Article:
A disproportionate number of racial minorities are in jail as they await trial, and those who are granted bail face amounts up to four times higher than white defendants in some Massachusetts counties, according to a study on pretrial detention.
The report released Tuesday by MassINC, an independent Boston think tank, looked at pretrial detention in 10 counties and found the most striking disparities in Barnstable, Franklin, Berkshire, and Norfolk.
But prosecutors in some of those counties say that societal issues contribute to the discrepancies.
“It’s a chicken-and-egg story to be blaming the criminal justice system” said Cape and Islands District Attorney Michael D. O’Keefe, whose jurisdiction includes Barnstable. “It’s misplaced.”
The study found that in Barnstable, black residents make up 2.4 percent of the county’s population, but represent almost 25 percent of the county’s pretrial detainees. And in Franklin County, the number of black defendants awaiting trial in jail is nearly 14 percent, while 1.5 percent of county residents are black.
“These stark racial and ethnic differences indicate a problem,” said Benjamin Forman, research director for MassINC, who coauthored the report. “If we create havoc in your life, the chances of you becoming a habitual offender is much greater. Racial bias at the front end multiplies.”
The report also highlights bail disparities in three counties, including Barnstable, where the median bail set for black defendants is $20,000, compared with $5,000 for white defendants. In Berkshire, median bail set for black defendants is $5,000; $2,500 for Hispanics defendants; and $1,000 for white defendants.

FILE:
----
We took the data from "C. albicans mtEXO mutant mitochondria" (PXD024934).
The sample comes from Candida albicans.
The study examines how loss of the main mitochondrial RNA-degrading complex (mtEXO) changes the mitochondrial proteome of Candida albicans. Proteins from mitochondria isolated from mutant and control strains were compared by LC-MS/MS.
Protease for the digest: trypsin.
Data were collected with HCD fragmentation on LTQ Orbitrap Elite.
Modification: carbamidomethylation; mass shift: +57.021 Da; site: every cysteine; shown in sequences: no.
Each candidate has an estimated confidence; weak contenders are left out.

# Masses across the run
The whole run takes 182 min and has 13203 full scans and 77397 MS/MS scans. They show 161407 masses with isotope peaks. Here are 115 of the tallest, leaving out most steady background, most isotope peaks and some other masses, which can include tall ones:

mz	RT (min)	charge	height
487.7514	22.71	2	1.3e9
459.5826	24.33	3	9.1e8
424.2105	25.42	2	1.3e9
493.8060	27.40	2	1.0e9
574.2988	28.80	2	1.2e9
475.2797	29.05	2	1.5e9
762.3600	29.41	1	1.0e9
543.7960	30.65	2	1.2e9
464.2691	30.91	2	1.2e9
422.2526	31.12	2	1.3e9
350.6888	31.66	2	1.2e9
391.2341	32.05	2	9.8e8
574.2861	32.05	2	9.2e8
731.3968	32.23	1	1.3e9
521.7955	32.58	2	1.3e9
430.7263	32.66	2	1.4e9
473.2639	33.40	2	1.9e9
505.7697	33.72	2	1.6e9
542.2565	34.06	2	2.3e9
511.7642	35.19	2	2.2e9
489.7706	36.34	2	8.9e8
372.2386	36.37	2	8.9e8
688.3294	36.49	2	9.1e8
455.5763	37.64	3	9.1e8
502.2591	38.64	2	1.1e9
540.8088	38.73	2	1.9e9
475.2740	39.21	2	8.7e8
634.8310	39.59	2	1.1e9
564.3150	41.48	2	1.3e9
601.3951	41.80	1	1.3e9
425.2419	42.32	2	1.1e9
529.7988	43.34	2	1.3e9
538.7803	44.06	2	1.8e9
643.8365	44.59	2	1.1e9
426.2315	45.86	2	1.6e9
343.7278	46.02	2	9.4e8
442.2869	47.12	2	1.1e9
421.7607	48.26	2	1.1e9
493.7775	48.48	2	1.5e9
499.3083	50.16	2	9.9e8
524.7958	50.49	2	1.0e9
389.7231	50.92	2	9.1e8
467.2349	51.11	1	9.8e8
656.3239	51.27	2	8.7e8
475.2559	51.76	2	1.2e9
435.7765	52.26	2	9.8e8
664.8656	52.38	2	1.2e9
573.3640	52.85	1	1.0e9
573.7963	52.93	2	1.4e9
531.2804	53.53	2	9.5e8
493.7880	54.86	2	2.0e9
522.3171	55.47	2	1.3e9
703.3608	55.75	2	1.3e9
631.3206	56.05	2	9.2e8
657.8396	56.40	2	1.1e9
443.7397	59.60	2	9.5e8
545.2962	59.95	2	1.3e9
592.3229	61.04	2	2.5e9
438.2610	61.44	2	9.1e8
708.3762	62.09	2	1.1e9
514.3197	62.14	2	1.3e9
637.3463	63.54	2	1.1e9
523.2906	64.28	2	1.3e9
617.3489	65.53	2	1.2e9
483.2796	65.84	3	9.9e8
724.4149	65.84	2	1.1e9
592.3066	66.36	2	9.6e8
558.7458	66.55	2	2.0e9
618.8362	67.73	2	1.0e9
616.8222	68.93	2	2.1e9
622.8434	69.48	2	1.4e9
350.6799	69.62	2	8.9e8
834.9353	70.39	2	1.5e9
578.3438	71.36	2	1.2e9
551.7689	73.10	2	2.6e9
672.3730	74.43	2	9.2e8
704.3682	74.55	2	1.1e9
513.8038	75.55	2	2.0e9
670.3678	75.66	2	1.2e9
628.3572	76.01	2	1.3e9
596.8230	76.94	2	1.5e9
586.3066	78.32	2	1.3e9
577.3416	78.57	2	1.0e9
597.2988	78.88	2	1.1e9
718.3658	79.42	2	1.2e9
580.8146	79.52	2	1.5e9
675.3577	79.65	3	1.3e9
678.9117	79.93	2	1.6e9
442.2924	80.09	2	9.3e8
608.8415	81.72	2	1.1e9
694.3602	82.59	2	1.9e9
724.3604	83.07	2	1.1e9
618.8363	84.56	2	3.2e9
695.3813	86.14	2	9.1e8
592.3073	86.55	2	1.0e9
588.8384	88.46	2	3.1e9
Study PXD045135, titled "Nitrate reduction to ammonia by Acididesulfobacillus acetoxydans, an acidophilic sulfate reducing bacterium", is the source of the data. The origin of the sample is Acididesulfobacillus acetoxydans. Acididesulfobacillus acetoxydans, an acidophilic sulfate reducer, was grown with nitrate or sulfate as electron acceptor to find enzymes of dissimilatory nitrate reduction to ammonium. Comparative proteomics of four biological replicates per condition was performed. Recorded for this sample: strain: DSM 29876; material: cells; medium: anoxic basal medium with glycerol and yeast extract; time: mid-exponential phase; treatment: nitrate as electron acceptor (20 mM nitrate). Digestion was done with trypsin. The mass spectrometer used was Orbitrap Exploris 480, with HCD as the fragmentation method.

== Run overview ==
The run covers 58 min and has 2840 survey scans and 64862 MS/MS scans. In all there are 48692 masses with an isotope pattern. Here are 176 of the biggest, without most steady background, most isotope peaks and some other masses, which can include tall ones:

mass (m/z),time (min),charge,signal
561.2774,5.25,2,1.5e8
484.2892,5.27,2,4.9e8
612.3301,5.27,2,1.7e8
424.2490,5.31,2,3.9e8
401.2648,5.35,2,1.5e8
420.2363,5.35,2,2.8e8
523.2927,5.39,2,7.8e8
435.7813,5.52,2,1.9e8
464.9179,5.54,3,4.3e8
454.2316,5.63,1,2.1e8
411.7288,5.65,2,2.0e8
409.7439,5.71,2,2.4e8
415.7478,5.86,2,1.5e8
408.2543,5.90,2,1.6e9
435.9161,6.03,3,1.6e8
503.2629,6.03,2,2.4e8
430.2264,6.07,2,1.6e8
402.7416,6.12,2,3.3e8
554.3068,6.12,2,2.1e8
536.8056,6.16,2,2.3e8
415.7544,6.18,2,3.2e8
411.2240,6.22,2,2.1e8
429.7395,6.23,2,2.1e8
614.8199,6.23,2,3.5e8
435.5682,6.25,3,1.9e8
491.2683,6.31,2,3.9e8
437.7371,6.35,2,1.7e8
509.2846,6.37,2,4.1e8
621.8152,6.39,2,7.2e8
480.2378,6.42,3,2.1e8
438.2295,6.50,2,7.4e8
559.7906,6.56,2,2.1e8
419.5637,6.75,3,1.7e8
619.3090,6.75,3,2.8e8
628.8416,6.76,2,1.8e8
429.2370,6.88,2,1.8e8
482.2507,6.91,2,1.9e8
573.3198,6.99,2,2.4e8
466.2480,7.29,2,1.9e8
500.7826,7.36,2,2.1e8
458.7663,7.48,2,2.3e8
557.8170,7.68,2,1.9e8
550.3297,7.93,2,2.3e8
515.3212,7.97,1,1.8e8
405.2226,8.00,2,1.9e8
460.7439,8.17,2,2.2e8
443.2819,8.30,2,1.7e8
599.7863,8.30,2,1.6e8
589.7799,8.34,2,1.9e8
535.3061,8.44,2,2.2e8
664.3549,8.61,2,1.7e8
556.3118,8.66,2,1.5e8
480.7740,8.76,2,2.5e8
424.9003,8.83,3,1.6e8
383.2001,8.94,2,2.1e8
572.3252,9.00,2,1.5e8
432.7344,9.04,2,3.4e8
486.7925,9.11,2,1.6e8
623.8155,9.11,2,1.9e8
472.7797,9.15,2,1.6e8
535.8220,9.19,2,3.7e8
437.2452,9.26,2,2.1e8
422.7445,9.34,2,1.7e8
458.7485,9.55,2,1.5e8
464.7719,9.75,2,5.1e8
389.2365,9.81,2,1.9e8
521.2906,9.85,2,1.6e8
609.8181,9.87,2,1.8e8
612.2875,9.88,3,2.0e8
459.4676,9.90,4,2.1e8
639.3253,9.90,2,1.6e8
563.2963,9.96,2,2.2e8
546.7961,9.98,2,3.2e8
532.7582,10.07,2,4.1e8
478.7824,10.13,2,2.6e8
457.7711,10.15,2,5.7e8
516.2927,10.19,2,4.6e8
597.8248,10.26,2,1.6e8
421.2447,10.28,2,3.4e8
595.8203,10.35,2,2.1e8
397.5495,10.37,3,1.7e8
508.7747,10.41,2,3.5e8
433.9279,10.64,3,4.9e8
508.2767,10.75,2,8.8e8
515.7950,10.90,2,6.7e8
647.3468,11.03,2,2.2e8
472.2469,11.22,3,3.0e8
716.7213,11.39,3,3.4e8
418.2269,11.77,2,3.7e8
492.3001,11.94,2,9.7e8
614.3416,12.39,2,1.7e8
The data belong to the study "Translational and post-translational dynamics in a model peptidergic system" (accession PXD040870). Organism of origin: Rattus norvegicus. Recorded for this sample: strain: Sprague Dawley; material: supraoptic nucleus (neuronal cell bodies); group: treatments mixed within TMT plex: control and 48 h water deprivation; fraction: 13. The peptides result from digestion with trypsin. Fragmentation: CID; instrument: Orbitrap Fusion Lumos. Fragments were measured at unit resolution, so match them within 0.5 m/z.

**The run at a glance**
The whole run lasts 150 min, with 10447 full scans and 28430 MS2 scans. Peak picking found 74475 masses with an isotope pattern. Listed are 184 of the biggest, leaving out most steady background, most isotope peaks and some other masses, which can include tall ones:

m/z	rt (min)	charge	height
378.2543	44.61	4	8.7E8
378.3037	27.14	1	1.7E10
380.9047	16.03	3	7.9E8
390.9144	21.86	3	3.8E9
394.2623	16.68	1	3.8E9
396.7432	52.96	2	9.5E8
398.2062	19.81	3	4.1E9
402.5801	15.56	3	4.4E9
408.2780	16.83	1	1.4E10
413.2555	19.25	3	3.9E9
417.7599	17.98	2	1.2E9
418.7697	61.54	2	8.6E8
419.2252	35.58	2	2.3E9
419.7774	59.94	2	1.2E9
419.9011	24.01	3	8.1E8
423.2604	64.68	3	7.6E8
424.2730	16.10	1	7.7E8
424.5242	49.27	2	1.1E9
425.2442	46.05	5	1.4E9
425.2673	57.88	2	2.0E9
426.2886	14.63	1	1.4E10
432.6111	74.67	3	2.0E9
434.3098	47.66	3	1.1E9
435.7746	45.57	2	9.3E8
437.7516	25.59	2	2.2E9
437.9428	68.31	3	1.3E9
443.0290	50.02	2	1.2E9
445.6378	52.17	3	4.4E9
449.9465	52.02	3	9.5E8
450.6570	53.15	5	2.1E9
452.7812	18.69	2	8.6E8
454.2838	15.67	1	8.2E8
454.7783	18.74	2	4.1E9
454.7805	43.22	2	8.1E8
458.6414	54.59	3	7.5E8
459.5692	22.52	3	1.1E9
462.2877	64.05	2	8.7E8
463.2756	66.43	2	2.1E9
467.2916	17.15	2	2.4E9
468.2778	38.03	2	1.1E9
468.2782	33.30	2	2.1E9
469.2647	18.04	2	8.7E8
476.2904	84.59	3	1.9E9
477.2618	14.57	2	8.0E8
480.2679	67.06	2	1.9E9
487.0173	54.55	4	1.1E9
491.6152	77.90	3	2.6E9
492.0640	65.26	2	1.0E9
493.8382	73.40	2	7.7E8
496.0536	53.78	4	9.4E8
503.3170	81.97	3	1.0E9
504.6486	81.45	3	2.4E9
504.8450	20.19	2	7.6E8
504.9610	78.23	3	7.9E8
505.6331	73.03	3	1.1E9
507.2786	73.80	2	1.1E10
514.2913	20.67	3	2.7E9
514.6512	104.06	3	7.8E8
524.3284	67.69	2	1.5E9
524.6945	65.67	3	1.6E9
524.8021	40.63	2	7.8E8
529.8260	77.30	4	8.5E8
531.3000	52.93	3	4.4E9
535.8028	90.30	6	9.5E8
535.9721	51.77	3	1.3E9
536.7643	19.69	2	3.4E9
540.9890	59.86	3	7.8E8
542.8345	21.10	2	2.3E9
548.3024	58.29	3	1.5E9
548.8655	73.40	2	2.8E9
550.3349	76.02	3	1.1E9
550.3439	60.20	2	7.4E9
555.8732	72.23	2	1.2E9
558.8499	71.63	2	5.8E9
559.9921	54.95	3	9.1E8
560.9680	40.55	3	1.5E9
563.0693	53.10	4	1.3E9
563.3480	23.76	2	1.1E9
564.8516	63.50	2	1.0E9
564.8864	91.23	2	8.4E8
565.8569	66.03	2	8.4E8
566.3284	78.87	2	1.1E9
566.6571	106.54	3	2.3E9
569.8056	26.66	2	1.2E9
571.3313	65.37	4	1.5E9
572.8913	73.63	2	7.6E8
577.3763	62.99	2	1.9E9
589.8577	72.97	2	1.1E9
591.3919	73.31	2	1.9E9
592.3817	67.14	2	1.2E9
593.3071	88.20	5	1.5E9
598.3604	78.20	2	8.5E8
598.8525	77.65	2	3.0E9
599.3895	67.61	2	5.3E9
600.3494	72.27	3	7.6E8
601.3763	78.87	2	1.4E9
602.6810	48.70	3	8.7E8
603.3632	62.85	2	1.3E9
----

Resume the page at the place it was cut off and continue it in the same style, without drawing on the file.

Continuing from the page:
Researchers did not examine what crimes the defendants were charged with. Bail is set by a judge who is supposed to consider 17 factors to weigh the probability that a defendant will appear for trial; the study found that the process is largely subjective. And though a separate hearing is required to hold a defendant who is considered dangerous, some judges might set high bail to prevent dangerous defendants from being released, according to specialists interviewed for the study.
Forman emphasized that the study shows only that there is a disparity, not what causes it.
“I don’t know if it’s bias or if there are different racial and ethnic patterns that explain bail disparities,” Forman said.
But O’Keefe said that those “upset about this should look at the causes for criminal activity in the first place,” attributing the discrepancies to breakdowns in family structure, lack of education, and a lack of job opportunities.
Berkshire District Attorney David F. Capeless also criticized the report, noting that researchers did not examine the type of crime committed in correlation to the amount of bail. “The seriousness of the crime plays a role in setting bail,” he said. “Without looking at it, they’re missing something big.”
The Massachusetts Trial Court launched an effort two years ago to address some of the issues outlined in the report and launched a pilot pretrial screening tool for juvenile defendants in six courts earlier this month. The new assessment tool is meant to eliminate unintended bias when setting bail. A similar program for adult defendants is in the works, Probation Commissioner Edward Dolan said in a statement Tuesday.
“The goal of this effort is to build pretrial services that support fair and effective decision making and provide a safe and cost-effective alternative to jail and provides diversionary pathways as appropriate,” he said.
State lawmakers provided more than $300,000 toward developing the risk-assessment tool. Legislation to require the courts to use data to determine a defendant’s bail is pending.
“We’ve fallen behind other states,” said state Senator Ken Donnelly an Arlington Democrat and cosponsor of the bill. “The priority is to make sure we’re fair and equal to everyone.”